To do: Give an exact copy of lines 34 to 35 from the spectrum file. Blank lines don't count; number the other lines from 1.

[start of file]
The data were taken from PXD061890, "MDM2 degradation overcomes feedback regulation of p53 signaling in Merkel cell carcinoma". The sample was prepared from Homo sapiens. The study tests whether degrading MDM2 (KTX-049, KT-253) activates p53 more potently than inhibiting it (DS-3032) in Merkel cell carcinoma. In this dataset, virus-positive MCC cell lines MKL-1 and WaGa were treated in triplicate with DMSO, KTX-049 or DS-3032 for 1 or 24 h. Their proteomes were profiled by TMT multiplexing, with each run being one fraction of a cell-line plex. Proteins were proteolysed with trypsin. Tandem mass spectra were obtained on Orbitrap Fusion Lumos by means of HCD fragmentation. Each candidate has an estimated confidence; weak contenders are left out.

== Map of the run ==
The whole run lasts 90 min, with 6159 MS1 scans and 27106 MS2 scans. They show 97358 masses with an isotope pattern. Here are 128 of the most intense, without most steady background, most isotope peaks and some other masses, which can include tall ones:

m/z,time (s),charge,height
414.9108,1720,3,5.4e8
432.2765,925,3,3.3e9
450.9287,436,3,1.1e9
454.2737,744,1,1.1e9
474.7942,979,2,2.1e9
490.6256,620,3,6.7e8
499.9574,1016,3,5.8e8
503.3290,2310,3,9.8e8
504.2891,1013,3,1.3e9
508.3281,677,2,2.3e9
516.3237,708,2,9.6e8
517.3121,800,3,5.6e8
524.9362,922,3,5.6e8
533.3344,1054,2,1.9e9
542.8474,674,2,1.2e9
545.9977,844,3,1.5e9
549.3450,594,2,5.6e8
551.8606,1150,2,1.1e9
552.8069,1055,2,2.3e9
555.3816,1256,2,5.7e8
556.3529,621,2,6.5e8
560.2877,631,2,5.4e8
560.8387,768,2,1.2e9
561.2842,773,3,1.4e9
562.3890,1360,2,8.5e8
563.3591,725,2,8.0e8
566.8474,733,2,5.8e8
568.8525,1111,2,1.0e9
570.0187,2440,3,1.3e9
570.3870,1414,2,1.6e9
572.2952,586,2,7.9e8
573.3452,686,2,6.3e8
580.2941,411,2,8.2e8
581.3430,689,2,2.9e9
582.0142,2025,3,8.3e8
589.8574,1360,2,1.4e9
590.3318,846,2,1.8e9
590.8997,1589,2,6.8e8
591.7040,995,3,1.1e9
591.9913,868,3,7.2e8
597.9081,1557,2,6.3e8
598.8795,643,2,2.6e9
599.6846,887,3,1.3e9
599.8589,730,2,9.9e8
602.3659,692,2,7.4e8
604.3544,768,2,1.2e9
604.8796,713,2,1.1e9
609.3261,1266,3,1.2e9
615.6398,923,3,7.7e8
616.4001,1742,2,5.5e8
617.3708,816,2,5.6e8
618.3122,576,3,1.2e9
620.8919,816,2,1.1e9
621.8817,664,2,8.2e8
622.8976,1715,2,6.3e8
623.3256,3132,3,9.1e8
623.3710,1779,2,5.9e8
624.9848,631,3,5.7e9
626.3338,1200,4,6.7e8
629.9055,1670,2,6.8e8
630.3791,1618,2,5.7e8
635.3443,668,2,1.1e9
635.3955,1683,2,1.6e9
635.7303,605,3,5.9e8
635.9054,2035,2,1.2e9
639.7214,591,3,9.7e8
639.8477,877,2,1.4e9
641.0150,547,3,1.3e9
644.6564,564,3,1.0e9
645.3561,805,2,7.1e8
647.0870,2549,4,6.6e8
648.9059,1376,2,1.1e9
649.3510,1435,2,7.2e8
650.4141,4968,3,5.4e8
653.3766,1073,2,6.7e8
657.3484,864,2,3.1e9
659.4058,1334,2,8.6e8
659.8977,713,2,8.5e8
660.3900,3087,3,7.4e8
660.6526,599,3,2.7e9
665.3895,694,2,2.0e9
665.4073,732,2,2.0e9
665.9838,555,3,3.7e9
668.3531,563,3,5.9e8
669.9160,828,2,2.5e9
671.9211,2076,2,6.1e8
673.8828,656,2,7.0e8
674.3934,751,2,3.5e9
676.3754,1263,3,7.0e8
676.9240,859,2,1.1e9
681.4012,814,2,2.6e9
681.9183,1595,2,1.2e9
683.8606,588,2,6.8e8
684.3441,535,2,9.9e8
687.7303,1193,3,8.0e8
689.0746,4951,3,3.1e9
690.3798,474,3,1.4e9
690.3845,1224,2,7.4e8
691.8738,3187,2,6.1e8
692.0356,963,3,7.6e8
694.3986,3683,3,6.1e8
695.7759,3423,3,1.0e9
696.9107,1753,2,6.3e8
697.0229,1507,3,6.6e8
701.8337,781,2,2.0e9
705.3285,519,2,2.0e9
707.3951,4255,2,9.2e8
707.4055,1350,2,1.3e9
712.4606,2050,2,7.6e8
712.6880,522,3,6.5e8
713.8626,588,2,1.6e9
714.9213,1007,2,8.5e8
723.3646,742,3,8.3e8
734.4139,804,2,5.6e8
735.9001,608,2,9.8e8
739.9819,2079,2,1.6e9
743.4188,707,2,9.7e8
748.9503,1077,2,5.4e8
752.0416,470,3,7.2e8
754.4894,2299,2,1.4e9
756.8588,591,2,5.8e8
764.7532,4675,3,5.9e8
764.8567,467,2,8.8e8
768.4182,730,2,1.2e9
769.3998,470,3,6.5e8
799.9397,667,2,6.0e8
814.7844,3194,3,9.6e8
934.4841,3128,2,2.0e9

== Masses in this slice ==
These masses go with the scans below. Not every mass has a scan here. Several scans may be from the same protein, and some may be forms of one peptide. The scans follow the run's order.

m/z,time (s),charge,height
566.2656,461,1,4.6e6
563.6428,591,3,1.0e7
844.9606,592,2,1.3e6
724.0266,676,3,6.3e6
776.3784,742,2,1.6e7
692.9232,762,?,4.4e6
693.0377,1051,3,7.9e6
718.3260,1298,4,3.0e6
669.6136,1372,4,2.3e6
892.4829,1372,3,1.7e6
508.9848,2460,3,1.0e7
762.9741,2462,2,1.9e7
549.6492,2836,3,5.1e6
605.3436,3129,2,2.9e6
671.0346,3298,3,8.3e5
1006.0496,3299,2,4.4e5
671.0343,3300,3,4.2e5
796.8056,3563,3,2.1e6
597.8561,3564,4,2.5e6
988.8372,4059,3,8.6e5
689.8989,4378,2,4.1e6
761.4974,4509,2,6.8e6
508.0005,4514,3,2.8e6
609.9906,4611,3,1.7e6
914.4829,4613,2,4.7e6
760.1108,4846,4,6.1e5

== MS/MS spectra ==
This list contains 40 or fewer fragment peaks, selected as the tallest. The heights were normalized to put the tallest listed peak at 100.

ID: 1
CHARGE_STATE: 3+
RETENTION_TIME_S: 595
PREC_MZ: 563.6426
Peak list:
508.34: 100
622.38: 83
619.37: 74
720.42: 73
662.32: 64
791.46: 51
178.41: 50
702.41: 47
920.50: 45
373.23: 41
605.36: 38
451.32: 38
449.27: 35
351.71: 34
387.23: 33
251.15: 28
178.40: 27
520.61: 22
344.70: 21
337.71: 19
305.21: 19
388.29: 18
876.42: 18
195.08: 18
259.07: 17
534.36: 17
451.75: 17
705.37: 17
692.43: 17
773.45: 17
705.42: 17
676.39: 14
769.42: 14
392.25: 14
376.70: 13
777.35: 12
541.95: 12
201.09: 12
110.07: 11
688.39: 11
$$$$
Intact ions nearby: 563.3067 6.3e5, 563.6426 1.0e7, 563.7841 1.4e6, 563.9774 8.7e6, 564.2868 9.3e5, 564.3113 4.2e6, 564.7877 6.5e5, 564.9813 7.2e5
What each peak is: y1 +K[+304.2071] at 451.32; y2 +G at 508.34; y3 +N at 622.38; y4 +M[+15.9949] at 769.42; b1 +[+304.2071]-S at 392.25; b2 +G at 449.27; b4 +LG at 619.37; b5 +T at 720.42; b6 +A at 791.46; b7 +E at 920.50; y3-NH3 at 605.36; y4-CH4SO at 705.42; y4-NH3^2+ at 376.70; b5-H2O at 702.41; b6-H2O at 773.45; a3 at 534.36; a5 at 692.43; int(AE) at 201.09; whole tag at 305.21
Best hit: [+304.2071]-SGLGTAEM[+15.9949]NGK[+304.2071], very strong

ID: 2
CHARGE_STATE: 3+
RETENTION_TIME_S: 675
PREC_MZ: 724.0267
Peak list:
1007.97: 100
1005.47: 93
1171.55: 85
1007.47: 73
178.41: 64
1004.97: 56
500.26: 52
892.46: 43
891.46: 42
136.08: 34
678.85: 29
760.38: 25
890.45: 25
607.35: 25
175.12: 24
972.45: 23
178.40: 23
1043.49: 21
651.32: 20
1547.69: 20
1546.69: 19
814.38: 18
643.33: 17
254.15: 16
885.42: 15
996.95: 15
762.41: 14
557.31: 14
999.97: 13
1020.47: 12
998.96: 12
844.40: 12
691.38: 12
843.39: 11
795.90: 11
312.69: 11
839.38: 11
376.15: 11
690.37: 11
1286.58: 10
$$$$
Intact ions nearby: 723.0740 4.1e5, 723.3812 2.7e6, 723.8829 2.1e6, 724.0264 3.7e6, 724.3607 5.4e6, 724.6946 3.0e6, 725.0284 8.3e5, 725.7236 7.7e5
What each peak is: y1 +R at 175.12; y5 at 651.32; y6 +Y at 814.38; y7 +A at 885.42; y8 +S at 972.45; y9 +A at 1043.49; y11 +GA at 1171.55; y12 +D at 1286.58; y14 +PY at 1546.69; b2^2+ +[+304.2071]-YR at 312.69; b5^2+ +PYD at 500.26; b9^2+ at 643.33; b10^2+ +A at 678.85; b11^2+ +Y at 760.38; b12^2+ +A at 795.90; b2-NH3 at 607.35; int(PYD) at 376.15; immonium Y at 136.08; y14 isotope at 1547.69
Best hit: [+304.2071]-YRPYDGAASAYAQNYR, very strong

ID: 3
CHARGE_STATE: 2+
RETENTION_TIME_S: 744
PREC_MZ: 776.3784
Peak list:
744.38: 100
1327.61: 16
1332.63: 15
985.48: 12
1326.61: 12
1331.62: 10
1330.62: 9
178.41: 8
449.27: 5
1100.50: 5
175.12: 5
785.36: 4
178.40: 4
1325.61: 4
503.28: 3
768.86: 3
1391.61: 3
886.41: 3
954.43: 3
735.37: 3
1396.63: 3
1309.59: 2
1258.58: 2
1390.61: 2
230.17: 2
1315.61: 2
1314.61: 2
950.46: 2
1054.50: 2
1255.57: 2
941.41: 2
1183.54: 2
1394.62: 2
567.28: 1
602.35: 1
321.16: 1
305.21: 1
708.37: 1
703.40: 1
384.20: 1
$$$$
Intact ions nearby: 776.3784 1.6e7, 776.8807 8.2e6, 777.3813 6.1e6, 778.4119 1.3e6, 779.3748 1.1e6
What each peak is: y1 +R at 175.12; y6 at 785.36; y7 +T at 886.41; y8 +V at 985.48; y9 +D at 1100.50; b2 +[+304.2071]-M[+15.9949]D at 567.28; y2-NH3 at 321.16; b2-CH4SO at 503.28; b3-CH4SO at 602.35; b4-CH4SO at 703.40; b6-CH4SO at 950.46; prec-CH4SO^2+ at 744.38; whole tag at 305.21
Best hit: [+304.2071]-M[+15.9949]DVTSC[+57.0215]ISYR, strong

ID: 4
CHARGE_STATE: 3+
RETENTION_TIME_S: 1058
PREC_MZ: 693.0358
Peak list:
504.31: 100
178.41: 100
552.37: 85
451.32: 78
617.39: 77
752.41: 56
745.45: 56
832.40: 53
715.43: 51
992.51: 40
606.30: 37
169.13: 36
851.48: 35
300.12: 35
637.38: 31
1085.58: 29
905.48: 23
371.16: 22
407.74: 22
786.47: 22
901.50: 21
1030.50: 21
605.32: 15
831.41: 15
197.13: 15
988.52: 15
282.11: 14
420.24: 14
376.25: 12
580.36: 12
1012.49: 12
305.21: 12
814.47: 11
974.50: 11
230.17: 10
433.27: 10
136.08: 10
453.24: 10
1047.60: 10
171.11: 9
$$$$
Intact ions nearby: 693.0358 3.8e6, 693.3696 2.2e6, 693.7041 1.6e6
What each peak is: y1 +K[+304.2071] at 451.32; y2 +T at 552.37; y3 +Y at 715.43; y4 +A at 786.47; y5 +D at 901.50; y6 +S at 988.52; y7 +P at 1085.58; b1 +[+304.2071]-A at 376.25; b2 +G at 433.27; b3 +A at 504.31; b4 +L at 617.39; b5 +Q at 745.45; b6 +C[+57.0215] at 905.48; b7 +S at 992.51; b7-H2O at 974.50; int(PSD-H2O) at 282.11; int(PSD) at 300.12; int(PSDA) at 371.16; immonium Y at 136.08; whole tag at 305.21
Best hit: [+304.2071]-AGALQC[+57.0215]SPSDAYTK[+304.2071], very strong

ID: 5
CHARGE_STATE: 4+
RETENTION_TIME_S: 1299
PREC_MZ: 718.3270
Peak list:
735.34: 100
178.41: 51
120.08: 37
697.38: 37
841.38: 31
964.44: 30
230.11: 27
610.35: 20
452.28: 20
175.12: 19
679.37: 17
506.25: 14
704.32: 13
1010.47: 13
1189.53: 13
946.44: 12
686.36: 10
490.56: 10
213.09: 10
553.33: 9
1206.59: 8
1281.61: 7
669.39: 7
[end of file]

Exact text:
570.3870,1414,2,1.6e9
572.2952,586,2,7.9e8